I ask myself this question after reading a variety of articles on the future of self-publishing. The statistics show that it isn’t something traditional publishers can ignore any more. Publishers Weekly shows that in 2009, 76% of newly released books were self-published.
Self-publishing has certainly come a long way. An article from the Wall Street Journal made this observation: “Much as blogs have bitten into the news business and YouTube has challenged television, digital self-publishing is creating a powerful new niche in books that’s threatening the traditional industry. Once derided as 'vanity' titles by the publishing establishments, self-published books suddenly are able to thrive by circumventing the establishment.”
But is self-publishing really a “threat” to traditional publishing? In a Wall Street Journal poll, the majority at 49% said that it is a “big threat” – probably due in large to the increasing popularity of digital books and electronic devices that lend themselves well to accessing self-published works.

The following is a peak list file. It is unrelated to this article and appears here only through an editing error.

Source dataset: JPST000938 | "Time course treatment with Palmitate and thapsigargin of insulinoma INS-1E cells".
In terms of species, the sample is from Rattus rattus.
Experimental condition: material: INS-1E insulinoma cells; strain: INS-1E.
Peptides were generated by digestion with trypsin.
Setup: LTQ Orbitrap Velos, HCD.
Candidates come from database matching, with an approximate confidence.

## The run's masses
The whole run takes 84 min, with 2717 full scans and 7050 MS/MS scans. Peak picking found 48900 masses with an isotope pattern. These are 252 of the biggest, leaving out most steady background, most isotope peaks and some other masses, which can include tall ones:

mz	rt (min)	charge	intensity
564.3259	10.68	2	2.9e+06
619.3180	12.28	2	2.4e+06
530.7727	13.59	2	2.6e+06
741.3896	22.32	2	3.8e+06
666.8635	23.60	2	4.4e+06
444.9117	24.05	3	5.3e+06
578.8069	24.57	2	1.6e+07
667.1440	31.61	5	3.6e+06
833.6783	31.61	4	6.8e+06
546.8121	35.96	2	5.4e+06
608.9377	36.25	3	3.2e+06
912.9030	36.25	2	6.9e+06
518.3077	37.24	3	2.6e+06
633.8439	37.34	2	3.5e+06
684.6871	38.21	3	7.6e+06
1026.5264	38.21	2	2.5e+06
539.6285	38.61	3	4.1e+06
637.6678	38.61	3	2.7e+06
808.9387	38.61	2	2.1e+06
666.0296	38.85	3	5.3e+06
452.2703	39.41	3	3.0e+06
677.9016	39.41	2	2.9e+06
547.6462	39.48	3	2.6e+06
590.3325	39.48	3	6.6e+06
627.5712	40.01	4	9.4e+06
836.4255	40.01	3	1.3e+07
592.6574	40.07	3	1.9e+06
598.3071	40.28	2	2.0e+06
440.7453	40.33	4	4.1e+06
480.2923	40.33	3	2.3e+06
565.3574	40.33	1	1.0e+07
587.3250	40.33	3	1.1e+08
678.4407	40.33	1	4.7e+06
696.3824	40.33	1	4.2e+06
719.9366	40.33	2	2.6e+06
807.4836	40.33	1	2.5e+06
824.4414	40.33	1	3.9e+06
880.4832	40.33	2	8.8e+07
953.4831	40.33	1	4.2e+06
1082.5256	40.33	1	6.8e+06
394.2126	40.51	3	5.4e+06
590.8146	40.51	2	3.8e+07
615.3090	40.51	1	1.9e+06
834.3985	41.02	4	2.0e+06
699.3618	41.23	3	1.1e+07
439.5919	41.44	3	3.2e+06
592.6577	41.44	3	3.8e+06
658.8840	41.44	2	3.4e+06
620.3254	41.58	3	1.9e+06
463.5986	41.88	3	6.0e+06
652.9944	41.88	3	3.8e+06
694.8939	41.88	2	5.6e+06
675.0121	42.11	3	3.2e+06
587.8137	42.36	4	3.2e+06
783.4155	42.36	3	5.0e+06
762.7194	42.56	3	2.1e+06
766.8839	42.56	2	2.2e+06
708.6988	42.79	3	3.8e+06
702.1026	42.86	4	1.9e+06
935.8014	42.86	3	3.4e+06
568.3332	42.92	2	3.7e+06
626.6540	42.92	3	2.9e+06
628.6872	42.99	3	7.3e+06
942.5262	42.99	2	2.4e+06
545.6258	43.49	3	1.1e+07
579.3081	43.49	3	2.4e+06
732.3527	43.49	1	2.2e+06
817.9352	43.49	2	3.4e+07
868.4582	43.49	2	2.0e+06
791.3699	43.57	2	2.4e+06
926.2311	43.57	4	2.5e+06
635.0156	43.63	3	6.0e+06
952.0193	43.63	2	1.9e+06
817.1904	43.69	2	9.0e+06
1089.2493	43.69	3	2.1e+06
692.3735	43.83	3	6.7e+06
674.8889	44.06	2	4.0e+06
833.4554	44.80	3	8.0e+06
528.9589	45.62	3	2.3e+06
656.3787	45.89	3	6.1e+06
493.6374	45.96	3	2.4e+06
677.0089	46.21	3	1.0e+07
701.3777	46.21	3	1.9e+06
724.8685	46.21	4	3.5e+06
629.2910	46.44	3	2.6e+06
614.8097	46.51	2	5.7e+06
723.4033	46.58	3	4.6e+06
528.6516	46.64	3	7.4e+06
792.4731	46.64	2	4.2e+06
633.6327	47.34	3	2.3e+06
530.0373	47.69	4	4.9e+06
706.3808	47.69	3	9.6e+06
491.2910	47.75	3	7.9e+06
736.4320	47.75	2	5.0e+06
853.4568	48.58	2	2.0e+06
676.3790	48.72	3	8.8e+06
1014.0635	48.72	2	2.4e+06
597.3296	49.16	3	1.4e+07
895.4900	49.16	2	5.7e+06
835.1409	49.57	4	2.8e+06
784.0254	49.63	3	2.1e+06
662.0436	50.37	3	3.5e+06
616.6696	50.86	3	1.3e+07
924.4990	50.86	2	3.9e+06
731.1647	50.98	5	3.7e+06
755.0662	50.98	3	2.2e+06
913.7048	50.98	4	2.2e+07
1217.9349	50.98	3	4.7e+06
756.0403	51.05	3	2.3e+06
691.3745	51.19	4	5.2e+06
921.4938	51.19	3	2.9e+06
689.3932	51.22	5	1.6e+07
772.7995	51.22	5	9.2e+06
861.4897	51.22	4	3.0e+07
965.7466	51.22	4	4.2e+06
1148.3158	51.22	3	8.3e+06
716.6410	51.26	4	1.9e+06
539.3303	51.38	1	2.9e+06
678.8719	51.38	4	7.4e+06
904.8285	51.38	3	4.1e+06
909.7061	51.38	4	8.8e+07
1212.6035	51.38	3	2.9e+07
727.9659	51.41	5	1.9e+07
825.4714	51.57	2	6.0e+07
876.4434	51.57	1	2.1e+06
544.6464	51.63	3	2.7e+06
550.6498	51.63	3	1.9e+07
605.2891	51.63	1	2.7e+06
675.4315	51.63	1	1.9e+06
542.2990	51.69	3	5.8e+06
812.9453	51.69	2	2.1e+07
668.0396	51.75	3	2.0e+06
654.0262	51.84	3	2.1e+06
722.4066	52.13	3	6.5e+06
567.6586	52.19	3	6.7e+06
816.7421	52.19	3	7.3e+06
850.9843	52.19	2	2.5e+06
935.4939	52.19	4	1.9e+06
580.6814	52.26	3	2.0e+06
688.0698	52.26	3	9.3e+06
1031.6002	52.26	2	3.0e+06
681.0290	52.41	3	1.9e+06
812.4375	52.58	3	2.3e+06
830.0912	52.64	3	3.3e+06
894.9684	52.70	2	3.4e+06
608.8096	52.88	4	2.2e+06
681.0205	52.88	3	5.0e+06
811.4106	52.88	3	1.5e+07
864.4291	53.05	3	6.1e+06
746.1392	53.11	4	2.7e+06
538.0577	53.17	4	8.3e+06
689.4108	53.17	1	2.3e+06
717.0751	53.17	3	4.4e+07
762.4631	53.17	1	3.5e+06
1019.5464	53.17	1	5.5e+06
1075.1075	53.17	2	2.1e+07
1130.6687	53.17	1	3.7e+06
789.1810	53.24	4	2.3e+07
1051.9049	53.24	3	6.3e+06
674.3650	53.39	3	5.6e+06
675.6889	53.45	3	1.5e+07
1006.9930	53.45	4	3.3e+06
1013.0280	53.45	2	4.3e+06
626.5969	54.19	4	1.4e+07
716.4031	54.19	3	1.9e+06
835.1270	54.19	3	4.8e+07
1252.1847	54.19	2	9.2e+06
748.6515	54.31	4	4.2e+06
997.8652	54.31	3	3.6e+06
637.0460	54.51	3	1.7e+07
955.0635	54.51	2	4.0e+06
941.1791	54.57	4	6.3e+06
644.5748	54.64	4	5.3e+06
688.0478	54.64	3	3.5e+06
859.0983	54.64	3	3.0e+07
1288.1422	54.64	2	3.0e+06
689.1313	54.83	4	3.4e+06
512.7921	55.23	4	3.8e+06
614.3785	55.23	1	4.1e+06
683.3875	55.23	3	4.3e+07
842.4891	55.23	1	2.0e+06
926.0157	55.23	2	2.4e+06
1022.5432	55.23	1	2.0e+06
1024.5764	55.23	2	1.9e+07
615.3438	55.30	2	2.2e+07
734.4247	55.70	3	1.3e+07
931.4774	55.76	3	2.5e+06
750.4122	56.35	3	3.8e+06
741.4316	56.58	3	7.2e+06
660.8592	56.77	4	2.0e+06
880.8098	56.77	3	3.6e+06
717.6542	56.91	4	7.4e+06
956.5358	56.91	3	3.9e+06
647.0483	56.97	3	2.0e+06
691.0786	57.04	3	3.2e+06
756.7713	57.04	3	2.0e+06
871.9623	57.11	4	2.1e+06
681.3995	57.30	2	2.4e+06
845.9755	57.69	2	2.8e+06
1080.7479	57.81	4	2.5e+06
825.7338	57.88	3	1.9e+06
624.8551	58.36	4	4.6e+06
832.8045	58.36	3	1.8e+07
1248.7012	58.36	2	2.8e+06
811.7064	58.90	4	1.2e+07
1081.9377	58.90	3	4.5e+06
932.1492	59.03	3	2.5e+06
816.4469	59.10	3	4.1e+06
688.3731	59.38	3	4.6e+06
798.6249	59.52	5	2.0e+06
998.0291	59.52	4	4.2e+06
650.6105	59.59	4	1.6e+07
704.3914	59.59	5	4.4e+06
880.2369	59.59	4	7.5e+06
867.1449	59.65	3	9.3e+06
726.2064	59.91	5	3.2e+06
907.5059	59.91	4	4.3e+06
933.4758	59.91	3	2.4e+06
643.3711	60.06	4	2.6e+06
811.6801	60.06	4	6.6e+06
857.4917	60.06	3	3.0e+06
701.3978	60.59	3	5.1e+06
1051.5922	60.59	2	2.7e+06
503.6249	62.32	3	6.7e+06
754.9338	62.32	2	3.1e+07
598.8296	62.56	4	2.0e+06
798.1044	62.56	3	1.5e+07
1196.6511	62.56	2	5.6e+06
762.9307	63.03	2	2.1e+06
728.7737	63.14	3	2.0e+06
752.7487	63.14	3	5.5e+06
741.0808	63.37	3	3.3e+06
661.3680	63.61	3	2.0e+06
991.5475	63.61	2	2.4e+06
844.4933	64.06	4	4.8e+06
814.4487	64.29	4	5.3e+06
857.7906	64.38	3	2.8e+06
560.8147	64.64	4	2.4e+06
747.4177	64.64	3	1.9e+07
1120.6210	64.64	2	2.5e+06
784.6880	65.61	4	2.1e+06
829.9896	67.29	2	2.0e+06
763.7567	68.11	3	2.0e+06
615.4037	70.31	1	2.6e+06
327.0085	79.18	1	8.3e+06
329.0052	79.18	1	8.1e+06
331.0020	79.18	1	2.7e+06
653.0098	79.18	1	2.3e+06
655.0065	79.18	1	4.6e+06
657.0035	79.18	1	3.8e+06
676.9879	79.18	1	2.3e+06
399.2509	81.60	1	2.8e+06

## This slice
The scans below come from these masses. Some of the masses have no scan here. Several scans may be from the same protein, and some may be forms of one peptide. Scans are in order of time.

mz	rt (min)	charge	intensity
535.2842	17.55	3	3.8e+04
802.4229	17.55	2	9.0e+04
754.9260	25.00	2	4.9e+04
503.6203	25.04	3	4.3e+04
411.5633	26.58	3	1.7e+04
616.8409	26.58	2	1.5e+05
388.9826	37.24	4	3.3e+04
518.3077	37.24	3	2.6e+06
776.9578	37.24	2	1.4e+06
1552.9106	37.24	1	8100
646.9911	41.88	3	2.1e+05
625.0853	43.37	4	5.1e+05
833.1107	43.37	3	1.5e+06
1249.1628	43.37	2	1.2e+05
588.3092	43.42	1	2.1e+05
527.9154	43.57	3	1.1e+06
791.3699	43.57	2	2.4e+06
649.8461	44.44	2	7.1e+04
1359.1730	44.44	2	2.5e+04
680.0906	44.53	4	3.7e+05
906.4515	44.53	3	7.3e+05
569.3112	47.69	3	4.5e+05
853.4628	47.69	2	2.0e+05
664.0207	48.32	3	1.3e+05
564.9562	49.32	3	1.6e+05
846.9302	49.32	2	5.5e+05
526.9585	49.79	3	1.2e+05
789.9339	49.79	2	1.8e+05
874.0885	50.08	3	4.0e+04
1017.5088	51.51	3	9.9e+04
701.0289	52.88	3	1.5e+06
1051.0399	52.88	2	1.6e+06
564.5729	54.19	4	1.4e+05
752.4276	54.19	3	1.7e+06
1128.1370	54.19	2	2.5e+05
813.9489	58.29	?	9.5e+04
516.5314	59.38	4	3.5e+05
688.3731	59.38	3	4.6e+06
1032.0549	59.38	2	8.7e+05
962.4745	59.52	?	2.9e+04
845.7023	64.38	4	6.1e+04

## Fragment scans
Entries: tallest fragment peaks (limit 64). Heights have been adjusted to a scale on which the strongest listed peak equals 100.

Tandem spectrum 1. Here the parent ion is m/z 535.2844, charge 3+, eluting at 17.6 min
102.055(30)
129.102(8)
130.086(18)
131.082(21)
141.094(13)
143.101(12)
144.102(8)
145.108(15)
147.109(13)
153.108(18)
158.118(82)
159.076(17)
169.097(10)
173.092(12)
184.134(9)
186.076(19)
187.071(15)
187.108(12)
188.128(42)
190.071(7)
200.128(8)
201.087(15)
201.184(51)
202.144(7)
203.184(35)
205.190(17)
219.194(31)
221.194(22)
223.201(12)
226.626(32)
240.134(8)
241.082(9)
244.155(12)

Yet there also appear to be ways in which the two poles are trying to connect.
HarperCollins launched a writing community called Authonomy.com. In their FAQ page, they explain their purpose is “to find new, talented writers we can sign up for our traditional book publishing programmes.” The community invites unpublished and self-published writers to participate.
There’s a novel idea.
Yet a community like this does run the risk of becoming a popularity contest with writers vying to reach the editor’s desk. Author Carla Acheson warns of some potential problems users could encounter with the community in her post Is Authonomy just a Con-omy?
Will traditional publishing and self-publishing camps continue to compete or find ways to work together? Will traditional publishers get creative and discover fresh talent from the pool of self-published authors? Will self-published authors start to view themselves as independent of traditional publishing or look to publishing houses to one day pick up their works?
I don’t know the answers to those questions, but one impression my research left me is that digital publishing is going to play an ever increasing role in how books go to market.
Would you agree?
Perhaps digital publishing will be the tool that brings self-published works a larger readership and the attention of the traditional publishing establishment.
Time will tell.